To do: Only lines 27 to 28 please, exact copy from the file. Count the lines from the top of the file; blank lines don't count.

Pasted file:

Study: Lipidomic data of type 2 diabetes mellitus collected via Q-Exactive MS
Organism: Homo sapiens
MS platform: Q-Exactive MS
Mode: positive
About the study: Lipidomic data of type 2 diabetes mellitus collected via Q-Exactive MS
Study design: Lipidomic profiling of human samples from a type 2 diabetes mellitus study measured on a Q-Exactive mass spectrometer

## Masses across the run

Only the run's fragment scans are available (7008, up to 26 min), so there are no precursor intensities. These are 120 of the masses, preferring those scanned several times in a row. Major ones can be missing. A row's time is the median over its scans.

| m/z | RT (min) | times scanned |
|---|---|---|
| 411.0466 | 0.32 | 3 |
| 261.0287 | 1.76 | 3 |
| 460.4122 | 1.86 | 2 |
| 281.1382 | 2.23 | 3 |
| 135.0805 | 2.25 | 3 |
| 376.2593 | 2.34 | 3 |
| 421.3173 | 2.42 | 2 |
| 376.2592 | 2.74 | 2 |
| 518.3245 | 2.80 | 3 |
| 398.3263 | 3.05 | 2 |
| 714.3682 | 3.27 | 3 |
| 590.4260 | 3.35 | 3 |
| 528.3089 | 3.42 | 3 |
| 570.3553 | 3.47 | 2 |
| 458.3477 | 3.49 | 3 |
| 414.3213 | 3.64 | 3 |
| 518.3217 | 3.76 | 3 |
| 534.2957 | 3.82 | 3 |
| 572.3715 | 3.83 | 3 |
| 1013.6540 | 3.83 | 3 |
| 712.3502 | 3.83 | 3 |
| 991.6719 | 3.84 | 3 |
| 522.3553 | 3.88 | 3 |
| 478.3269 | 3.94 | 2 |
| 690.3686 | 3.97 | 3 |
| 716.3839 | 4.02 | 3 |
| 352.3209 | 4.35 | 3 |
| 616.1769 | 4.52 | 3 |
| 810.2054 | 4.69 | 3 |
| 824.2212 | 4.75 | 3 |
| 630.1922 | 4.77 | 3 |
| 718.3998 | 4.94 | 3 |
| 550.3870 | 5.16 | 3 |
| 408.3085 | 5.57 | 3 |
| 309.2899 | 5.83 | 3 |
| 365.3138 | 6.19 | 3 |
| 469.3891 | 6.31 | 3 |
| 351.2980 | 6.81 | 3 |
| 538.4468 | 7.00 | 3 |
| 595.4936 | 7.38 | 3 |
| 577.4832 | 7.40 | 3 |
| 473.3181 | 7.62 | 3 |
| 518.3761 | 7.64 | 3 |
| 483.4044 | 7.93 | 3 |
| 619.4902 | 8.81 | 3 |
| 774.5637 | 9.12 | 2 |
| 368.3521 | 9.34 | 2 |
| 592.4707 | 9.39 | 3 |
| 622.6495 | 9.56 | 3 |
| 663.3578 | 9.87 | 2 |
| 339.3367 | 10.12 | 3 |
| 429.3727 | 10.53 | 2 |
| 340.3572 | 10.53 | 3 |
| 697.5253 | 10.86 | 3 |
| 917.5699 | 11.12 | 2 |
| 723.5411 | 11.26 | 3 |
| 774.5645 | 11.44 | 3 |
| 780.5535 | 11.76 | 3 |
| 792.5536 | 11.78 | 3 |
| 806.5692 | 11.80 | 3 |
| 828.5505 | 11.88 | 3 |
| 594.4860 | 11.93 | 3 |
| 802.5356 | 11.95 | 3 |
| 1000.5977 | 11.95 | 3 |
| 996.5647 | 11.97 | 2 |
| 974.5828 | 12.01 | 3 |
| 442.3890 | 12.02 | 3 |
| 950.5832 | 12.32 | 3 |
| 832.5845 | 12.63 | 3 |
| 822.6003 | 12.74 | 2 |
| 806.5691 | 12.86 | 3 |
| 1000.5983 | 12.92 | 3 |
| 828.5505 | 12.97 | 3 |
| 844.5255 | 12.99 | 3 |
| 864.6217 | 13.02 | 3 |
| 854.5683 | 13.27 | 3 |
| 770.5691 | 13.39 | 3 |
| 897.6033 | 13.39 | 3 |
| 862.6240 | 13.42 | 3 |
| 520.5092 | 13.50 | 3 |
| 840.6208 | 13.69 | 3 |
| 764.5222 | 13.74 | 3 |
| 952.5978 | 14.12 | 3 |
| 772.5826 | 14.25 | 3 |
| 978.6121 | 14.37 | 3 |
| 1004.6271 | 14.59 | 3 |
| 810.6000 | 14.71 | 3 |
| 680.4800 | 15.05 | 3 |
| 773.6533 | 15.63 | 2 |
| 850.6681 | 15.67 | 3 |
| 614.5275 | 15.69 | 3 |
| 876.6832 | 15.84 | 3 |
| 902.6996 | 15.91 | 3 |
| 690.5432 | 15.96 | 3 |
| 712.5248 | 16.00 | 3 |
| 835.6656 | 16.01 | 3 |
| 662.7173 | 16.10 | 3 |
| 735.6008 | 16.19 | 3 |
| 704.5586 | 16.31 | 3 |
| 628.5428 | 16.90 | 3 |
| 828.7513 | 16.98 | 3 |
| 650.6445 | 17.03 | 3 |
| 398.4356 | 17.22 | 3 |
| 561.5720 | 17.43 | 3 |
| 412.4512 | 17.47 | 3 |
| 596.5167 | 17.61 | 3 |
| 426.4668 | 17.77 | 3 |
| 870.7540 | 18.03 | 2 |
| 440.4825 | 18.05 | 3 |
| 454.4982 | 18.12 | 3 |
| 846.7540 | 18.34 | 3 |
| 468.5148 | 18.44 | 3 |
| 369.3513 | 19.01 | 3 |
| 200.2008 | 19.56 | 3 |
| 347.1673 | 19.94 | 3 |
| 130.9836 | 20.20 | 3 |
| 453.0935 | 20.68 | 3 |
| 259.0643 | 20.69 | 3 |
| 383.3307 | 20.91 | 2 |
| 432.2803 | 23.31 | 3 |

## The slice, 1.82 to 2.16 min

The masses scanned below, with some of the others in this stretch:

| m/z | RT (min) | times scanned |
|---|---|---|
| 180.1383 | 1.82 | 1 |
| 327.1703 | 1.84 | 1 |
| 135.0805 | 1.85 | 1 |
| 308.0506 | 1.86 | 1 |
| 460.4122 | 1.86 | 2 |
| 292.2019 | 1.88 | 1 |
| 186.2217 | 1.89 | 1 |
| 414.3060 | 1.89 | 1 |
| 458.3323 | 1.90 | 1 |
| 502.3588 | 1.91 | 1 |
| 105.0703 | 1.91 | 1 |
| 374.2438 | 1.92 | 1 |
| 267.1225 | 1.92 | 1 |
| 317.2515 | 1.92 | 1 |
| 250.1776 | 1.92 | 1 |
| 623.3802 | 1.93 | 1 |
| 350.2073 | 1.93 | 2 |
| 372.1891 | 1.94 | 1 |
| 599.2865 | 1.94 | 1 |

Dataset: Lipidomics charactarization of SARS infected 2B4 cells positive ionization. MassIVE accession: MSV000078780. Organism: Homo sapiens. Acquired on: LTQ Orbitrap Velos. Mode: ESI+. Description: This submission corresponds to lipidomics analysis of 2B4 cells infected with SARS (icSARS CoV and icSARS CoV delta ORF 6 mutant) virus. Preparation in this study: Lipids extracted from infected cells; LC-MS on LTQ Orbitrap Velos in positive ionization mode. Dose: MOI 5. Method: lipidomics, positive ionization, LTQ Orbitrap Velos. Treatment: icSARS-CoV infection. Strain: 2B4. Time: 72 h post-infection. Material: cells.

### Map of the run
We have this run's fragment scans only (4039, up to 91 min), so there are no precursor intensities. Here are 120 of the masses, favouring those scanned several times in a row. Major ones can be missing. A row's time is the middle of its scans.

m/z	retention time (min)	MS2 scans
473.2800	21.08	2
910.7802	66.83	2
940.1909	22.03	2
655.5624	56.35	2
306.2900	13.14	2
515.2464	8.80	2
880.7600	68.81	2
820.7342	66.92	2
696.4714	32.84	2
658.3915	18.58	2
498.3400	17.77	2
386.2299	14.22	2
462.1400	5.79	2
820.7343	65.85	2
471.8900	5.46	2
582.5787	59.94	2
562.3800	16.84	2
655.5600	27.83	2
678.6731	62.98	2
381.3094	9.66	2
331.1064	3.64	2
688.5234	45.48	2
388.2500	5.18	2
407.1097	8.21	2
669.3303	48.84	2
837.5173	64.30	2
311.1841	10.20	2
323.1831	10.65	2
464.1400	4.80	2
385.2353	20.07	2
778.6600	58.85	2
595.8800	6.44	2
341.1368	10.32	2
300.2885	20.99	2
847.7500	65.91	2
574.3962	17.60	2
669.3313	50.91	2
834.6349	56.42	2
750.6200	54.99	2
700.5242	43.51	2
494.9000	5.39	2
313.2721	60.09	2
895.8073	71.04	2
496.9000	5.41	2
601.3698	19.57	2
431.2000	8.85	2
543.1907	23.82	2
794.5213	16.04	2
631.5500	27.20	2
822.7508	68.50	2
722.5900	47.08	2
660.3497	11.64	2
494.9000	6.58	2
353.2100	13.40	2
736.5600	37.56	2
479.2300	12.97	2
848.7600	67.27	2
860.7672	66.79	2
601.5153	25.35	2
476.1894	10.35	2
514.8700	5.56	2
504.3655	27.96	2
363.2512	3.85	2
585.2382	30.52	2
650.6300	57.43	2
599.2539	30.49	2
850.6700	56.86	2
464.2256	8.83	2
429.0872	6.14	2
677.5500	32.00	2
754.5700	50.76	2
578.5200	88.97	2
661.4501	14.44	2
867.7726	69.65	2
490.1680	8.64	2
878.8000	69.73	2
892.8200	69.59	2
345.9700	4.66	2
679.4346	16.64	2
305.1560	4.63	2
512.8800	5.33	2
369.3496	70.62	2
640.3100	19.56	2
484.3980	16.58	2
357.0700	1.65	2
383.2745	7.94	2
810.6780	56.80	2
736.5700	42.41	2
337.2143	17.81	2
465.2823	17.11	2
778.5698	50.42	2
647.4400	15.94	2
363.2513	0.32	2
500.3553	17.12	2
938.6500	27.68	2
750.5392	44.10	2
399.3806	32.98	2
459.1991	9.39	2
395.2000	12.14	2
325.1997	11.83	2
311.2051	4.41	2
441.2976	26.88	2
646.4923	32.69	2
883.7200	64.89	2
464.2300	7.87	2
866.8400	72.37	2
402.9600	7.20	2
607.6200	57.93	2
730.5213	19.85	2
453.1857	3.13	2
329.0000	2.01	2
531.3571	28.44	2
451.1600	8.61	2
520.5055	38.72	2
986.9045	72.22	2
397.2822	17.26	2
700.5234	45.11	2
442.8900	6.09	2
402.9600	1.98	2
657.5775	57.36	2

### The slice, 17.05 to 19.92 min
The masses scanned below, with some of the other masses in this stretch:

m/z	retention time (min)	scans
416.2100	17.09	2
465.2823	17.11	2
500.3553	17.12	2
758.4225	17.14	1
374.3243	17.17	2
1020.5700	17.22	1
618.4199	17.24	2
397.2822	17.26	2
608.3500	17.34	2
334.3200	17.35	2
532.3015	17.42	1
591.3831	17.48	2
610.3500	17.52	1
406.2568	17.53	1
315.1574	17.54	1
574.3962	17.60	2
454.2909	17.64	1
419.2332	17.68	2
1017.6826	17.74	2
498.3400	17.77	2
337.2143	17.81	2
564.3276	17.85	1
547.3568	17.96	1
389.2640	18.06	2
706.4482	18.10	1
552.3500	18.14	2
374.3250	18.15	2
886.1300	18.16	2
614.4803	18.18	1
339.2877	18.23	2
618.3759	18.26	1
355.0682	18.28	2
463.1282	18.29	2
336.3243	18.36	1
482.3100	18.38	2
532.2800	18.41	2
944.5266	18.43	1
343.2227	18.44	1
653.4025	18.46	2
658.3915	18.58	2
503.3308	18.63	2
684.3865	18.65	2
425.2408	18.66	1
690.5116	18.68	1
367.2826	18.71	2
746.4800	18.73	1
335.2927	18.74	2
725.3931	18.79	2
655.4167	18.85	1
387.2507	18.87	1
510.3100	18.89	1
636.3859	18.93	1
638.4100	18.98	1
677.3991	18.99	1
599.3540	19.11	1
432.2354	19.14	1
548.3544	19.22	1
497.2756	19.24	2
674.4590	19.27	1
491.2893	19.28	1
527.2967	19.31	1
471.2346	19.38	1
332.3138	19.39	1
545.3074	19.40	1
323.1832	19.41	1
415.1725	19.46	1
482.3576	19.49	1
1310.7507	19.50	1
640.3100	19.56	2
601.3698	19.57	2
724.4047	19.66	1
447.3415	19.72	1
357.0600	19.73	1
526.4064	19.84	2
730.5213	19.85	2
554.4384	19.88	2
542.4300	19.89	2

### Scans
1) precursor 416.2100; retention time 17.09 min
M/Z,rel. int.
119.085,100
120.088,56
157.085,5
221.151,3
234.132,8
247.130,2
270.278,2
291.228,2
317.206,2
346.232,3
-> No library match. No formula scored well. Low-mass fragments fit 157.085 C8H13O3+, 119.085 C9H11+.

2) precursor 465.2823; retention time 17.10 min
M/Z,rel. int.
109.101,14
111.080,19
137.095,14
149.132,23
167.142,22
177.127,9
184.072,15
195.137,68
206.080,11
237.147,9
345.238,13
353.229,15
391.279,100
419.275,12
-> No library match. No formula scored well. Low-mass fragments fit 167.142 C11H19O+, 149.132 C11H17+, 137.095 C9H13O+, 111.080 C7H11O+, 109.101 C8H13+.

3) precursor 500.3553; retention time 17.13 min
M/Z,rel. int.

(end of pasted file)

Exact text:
| 518.3217 | 3.76 | 3 |
| 534.2957 | 3.82 | 3 |